Since pump selection is crucial, and so many factors need to be considered when selecting, the folks at TANKS Inc. thought it a good idea to give you some insight into selecting the right pump. In fact, you can check out their pump selection page by clicking here.
In a nutshell, the best way to select a fuel pump is to consider three factors:
- How much horsepower your engine will produce.
- What fuel pressure is required for your engine.
- How much voltage is supplied to your fuel pump when the engine is running.
Not only does an upgrade from a carburetor to EFI require a different fuel system and pump, but with the advent of late-model engines being swapped into many cars, an electric pump is also required. This is because, for starters, newer engines have no provision for a mechanical pump. By installing an in-tank EFI-ready pump, not only can you feed a carbureted engine, provided a bypass regulator is incorporated, but your ride is ready for that LS swap or an EFI upgrade when you are.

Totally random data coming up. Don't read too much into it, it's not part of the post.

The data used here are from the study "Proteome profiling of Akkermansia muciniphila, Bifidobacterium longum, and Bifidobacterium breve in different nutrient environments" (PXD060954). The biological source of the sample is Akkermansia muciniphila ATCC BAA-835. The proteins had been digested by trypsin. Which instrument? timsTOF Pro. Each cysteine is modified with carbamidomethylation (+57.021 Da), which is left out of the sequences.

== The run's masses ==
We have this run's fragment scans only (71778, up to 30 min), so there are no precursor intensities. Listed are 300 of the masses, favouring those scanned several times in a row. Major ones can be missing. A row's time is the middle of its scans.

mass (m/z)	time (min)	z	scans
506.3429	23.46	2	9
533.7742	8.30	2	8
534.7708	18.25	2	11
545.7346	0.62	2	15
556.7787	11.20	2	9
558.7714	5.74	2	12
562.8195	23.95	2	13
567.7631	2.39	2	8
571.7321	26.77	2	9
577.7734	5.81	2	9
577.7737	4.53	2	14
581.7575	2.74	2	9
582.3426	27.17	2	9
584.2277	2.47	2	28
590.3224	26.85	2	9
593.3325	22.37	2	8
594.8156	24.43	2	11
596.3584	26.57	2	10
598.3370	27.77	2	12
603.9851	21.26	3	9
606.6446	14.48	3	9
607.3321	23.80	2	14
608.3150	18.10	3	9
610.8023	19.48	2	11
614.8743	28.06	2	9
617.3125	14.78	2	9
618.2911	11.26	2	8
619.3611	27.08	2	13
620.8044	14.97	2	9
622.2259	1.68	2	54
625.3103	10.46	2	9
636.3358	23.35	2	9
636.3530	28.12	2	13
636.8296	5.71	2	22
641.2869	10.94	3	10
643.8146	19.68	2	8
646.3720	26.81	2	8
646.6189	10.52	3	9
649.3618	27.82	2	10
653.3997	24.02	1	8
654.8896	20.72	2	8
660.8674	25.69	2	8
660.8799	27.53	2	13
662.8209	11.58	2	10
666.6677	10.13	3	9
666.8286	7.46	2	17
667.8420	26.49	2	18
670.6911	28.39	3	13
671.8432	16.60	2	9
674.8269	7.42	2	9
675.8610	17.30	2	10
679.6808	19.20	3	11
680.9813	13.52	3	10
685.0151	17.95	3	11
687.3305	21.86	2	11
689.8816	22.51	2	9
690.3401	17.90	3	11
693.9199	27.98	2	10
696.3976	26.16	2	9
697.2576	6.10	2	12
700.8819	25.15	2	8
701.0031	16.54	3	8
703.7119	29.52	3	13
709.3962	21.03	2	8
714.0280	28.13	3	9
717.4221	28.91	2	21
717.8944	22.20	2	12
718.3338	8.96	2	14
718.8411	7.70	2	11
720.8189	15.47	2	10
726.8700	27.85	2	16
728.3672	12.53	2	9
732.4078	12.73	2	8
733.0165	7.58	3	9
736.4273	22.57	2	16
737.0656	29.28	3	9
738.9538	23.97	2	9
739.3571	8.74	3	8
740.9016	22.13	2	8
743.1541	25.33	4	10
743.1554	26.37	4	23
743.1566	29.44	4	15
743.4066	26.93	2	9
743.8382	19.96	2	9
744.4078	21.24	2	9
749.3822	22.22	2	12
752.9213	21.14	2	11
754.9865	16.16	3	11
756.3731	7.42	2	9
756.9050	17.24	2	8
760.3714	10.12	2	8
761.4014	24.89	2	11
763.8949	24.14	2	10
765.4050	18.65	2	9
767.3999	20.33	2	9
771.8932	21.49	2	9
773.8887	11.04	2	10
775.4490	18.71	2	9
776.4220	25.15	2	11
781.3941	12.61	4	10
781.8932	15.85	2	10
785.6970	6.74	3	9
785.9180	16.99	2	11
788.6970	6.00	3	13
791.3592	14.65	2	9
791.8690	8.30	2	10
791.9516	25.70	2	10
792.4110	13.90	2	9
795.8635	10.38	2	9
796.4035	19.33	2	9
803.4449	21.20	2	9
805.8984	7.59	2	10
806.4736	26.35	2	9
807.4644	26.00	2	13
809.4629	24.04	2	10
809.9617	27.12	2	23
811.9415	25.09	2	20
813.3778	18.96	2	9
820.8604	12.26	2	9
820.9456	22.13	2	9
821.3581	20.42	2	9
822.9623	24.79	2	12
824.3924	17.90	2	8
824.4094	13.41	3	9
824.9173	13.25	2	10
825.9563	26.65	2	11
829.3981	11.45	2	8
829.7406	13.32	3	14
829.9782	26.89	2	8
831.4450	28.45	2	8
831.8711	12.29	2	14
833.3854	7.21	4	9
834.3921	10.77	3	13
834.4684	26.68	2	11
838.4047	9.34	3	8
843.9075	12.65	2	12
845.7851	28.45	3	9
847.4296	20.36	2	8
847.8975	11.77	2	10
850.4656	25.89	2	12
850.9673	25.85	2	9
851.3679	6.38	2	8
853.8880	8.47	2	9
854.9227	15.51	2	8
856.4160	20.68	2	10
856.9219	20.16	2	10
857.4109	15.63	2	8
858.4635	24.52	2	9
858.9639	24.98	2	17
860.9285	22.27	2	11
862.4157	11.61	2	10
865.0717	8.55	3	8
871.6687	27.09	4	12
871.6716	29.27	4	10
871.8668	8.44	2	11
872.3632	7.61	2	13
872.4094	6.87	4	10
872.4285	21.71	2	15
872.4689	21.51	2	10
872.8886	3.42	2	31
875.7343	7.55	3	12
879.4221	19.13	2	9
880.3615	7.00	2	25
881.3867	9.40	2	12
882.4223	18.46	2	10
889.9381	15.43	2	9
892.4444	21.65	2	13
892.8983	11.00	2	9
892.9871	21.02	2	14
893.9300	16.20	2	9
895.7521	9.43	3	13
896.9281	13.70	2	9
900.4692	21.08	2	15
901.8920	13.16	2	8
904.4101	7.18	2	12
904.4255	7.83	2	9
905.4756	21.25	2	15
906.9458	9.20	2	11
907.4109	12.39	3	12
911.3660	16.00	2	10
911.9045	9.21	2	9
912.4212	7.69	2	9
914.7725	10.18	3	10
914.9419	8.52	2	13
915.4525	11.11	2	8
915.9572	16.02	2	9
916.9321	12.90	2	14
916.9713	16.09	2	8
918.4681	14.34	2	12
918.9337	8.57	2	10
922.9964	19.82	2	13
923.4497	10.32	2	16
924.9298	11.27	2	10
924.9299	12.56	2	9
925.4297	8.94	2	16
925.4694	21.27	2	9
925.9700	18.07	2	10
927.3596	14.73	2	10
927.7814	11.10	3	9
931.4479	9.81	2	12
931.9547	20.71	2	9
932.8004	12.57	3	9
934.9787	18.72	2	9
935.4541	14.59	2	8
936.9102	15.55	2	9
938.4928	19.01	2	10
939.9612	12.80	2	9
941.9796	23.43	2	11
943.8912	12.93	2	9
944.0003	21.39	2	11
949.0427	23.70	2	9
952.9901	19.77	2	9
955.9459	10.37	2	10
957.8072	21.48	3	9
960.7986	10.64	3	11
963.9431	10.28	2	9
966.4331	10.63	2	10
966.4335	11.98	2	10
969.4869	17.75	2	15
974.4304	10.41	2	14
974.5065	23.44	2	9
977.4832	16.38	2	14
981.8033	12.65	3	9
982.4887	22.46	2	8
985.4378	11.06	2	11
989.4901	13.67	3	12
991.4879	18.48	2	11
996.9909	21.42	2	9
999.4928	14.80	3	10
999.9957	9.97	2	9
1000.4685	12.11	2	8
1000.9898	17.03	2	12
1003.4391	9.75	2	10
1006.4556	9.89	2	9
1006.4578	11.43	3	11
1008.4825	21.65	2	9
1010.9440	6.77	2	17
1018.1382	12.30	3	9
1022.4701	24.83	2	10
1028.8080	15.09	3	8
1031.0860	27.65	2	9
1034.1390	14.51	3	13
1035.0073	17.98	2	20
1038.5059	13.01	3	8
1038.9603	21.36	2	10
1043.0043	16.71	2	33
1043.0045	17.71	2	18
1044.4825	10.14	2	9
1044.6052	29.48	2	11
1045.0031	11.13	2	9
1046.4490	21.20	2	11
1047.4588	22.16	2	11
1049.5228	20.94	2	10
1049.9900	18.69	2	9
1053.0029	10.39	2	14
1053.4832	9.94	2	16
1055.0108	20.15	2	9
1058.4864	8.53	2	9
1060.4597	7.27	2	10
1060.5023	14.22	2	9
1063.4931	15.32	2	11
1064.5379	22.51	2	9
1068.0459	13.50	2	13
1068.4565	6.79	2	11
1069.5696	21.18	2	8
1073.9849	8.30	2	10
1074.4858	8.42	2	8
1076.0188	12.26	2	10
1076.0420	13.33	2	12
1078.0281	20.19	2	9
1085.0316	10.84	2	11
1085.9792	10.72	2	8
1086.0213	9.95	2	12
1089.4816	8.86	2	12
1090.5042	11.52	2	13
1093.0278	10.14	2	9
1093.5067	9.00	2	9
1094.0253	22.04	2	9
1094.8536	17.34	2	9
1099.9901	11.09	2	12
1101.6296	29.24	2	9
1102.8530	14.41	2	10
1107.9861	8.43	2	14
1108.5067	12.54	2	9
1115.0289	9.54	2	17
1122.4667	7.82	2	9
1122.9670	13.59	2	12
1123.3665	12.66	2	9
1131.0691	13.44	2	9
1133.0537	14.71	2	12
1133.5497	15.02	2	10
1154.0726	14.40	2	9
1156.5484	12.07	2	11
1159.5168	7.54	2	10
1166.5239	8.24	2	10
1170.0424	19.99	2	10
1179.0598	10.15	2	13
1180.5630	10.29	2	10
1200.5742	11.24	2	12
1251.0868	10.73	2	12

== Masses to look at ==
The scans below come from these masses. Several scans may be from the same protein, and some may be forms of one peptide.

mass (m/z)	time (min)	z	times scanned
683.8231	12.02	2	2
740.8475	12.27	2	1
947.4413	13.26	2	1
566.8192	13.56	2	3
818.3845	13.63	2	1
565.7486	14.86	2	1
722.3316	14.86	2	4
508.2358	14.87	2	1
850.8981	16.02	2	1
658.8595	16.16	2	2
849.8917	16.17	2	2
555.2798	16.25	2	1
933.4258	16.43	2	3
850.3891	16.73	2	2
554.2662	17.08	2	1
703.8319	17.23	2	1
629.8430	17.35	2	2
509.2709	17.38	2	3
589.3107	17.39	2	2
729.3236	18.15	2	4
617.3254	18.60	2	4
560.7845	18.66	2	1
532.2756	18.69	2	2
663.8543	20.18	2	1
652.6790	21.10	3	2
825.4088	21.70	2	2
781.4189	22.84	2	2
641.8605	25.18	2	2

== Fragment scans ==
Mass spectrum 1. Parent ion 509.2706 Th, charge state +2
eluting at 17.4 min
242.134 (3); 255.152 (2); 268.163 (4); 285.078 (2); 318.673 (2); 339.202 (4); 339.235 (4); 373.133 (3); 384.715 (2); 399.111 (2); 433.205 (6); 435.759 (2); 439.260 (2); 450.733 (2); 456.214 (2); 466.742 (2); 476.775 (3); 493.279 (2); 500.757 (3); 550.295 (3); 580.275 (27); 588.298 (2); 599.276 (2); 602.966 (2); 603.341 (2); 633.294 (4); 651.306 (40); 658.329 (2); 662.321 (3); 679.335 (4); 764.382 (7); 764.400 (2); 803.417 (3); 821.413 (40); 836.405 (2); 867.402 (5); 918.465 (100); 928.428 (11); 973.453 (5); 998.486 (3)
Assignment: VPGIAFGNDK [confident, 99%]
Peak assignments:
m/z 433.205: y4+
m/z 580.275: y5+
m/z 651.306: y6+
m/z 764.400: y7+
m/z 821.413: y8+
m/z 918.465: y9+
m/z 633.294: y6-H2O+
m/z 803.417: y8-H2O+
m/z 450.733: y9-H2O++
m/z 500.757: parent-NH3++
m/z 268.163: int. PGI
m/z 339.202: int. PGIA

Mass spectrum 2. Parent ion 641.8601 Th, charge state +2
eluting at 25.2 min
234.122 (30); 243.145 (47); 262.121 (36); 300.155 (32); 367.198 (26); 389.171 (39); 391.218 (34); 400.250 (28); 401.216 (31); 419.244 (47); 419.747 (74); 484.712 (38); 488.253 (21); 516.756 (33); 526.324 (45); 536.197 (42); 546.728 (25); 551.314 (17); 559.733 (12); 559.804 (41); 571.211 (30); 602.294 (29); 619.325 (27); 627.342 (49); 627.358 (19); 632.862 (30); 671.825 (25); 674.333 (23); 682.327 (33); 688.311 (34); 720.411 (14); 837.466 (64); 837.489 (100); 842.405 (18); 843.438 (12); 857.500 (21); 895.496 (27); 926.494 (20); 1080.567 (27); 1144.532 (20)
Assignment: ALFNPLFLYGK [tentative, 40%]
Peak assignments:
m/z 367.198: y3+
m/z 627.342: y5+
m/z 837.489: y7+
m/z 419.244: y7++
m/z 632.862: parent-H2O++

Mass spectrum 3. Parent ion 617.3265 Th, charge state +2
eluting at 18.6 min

Another thing that Justin wanted to mention is fuel pump safety. “An electric fuel pump really should have some sort of switched-power control. A few examples of why, are the engine can stop running and the pump continues to run. Or in case of an accident, the pump should know to stop running.” We found this Safety Switch and Relay kit that will not only provide a continuous supply of voltage, but it also features an oil pressure safety switch to turn the fuel pump off in the event of oil pressure loss (i.e., the engine stops running).
Although the fuel system is not something many spend much time thinking about, it should be. If you plan to eventually make the switch to EFI on your classic, now might be the time to focus on securing a fuel system that will meet the needs of your current induction and the future fuel injection you know you want.